On the way into the stadium, I have to find one of the gate flunkies to check my bag. I carry a shoulder sling bag into the stadium to put my cell phone, binoculars, radio, and whatever giveaway they have that week inside so I’m not all over the place at my seat (you know, since the seats at RJS are so spacious). Now, this exact bag, I’ve been carrying into the stadium for almost two years. I approached the gate with my binoculars in hand for him to check (like I always do). This toothless drunk says, “You know, this can be considered a backpack.” To which I say, “So?” He says, “You have to put this in your car.” By now, I’m a volcano and I started screaming about how I’ve had this bag and brought it into the stadium every game for almost two years and now they are giving me flack about it? So you know what I did? I walked past the guy… with the bag.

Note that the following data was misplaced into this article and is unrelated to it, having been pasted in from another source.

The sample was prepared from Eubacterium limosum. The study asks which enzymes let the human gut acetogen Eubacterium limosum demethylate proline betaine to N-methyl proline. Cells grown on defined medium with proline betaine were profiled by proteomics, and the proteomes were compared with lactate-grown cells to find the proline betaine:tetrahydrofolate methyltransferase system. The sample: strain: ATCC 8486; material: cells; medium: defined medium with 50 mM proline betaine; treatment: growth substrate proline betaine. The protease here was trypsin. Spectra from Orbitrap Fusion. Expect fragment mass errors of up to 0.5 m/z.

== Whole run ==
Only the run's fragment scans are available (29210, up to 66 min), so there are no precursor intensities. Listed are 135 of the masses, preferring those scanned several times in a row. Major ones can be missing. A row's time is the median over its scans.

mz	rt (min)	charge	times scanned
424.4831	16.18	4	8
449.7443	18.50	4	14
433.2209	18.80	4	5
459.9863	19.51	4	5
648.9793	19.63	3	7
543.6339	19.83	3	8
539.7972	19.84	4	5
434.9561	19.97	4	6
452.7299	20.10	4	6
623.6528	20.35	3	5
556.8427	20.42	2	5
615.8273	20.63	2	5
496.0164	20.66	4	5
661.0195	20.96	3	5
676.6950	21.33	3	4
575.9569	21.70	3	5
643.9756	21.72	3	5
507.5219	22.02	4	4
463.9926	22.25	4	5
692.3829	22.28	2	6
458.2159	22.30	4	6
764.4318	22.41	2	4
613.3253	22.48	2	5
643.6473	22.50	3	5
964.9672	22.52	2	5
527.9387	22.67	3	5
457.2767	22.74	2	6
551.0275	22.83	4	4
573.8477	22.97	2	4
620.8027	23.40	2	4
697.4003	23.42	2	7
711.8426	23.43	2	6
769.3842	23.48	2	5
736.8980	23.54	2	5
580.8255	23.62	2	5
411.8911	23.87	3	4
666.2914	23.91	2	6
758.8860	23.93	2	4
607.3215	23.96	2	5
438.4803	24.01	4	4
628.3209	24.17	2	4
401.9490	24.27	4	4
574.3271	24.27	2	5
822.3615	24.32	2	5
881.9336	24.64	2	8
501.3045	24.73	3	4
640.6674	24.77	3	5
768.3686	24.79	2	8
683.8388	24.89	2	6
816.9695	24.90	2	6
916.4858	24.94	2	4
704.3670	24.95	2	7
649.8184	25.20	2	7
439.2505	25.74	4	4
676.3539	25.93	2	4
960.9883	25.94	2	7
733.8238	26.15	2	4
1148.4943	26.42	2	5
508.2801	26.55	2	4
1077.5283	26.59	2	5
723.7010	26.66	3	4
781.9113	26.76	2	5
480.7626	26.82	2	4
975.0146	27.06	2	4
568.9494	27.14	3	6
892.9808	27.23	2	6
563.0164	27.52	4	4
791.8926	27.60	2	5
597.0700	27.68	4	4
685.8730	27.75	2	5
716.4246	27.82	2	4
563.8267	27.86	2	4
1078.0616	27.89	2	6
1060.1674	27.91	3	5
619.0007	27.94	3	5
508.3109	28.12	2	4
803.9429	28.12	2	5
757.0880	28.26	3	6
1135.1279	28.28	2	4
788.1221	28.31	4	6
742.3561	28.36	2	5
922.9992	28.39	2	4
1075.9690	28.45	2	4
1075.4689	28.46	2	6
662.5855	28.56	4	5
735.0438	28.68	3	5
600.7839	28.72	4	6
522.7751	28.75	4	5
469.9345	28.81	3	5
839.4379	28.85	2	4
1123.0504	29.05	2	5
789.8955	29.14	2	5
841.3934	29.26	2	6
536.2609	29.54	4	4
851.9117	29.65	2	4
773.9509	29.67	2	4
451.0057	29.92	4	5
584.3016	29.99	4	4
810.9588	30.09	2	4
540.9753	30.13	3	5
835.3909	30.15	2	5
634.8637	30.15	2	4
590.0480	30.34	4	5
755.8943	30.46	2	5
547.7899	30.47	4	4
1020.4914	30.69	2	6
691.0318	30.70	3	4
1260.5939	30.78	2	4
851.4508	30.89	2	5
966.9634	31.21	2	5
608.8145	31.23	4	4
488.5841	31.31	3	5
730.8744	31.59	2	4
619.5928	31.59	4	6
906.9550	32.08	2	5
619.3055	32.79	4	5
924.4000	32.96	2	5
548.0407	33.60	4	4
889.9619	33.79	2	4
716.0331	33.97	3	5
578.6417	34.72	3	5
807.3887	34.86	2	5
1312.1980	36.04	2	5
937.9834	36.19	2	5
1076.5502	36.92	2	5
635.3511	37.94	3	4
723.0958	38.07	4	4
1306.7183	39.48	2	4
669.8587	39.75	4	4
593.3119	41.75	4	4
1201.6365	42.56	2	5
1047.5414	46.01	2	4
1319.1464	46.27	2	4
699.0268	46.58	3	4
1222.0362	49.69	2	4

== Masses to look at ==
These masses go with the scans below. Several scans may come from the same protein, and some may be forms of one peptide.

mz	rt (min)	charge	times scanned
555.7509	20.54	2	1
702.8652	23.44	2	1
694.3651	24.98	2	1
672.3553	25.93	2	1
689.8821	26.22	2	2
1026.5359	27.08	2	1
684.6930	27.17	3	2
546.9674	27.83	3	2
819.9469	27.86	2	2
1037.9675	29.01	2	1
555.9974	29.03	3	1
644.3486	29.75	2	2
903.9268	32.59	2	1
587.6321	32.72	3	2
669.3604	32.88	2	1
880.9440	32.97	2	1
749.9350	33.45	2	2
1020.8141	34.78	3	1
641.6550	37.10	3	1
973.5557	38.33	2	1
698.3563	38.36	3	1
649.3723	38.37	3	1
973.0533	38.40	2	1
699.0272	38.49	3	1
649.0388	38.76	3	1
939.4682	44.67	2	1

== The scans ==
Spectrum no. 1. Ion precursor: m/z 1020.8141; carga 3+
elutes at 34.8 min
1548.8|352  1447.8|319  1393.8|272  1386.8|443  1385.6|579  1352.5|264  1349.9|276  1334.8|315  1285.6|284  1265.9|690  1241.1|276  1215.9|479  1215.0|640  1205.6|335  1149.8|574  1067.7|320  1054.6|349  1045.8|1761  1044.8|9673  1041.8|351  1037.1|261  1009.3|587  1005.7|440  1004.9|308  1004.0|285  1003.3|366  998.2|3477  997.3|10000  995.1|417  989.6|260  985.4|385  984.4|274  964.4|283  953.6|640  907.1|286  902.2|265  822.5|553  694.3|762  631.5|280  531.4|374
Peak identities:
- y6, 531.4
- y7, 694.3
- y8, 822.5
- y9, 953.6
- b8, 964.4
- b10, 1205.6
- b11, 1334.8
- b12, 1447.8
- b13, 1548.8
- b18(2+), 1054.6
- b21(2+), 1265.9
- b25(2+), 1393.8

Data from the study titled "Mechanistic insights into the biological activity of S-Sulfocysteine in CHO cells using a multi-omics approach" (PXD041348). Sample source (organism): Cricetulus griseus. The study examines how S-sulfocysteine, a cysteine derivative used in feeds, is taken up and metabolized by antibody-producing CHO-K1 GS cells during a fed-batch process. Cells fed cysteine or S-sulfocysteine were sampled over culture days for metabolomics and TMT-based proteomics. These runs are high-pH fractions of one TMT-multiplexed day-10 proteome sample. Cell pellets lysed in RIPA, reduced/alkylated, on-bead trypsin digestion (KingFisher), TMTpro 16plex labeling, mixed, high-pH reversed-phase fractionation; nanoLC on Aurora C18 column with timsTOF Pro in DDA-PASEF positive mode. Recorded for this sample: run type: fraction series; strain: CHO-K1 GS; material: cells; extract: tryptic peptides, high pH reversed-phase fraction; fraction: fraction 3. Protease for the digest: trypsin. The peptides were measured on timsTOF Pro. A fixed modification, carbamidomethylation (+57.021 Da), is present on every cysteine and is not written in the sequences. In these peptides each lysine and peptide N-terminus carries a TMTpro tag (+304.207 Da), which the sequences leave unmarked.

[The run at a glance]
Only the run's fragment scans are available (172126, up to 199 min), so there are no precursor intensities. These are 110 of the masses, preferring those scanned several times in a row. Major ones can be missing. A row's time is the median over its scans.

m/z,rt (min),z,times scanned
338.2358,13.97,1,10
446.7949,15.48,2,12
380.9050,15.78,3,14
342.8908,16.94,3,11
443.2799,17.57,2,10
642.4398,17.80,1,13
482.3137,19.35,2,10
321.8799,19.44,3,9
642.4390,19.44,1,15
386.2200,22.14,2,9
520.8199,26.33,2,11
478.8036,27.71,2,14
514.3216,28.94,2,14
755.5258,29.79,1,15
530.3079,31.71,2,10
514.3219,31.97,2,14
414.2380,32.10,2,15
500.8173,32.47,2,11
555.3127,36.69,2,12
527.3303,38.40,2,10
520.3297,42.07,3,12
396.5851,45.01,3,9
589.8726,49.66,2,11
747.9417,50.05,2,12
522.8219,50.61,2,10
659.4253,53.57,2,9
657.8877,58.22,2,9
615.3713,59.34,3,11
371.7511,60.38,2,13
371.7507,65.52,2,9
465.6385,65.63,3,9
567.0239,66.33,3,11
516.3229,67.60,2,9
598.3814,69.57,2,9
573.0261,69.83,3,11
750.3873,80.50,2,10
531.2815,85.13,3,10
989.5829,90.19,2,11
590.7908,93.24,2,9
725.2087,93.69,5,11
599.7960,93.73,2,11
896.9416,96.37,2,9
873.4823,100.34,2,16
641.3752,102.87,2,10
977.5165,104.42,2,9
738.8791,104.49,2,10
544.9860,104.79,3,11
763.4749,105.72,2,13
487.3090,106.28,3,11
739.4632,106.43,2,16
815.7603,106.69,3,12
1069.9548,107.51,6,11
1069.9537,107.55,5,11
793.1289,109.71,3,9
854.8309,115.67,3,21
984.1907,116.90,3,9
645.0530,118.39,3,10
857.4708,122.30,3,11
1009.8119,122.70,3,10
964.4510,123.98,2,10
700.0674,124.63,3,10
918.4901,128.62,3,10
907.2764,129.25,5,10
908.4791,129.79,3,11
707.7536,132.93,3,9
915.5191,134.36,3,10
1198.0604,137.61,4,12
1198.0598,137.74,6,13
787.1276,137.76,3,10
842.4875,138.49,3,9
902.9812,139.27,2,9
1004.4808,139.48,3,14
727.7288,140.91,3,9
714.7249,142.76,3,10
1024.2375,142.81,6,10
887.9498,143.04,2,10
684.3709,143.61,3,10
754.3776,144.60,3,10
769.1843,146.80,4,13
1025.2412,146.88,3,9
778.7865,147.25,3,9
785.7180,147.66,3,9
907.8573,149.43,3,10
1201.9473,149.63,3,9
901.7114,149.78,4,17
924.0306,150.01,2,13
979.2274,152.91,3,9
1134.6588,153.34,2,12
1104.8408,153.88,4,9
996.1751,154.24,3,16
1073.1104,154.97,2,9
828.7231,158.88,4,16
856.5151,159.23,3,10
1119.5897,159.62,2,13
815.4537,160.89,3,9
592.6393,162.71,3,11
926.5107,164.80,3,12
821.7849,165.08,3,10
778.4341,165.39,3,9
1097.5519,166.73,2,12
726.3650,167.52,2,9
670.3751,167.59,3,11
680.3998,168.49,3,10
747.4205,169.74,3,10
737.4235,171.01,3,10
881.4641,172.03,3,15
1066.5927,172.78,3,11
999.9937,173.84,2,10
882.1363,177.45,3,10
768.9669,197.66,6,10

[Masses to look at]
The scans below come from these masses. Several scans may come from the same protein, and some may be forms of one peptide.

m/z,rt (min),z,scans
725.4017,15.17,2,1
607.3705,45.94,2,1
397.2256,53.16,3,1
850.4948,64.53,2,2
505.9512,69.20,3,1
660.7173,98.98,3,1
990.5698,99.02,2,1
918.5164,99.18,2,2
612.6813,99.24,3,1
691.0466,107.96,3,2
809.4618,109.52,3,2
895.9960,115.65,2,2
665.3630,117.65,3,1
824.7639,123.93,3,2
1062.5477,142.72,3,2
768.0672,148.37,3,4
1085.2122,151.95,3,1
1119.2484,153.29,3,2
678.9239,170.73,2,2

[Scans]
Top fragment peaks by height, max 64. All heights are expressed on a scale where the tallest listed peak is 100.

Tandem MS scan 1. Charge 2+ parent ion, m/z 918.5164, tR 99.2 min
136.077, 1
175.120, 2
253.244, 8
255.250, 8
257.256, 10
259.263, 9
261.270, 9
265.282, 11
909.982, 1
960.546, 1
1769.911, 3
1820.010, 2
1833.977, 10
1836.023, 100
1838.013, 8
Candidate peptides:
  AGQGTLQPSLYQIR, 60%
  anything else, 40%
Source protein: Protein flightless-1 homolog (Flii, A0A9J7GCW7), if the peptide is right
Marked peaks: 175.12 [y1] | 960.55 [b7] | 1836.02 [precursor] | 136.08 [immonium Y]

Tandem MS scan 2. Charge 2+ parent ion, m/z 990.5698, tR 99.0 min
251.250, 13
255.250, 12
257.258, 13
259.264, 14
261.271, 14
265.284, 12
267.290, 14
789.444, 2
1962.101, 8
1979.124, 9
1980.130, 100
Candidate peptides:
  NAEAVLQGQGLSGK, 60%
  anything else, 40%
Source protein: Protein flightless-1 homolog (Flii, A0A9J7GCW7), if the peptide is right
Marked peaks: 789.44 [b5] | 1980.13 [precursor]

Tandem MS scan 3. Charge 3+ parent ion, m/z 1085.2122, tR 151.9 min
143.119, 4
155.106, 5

He didn’t even look inside it. He didn’t even check my binoculars.


As I reached the gate where they were checking tickets, another security guard approached me. Oddly enough, this guy was someone that I know. He was one of those security guards who my wife and I said hello to often and he always had a witty, funny comment. Now he’s telling me that the bag is a “backpack.” What the hell?


I said, no it’s not. And not only is it NOT a backpack, I’ve been approved to take it into every game for 2 years, up until today. So I kept walking.

Oddly enough, as I waited to go up the escalator, I was looking at the bags that other people were carrying. I swear, you would think some people were getting on an airplane with the size of these bags.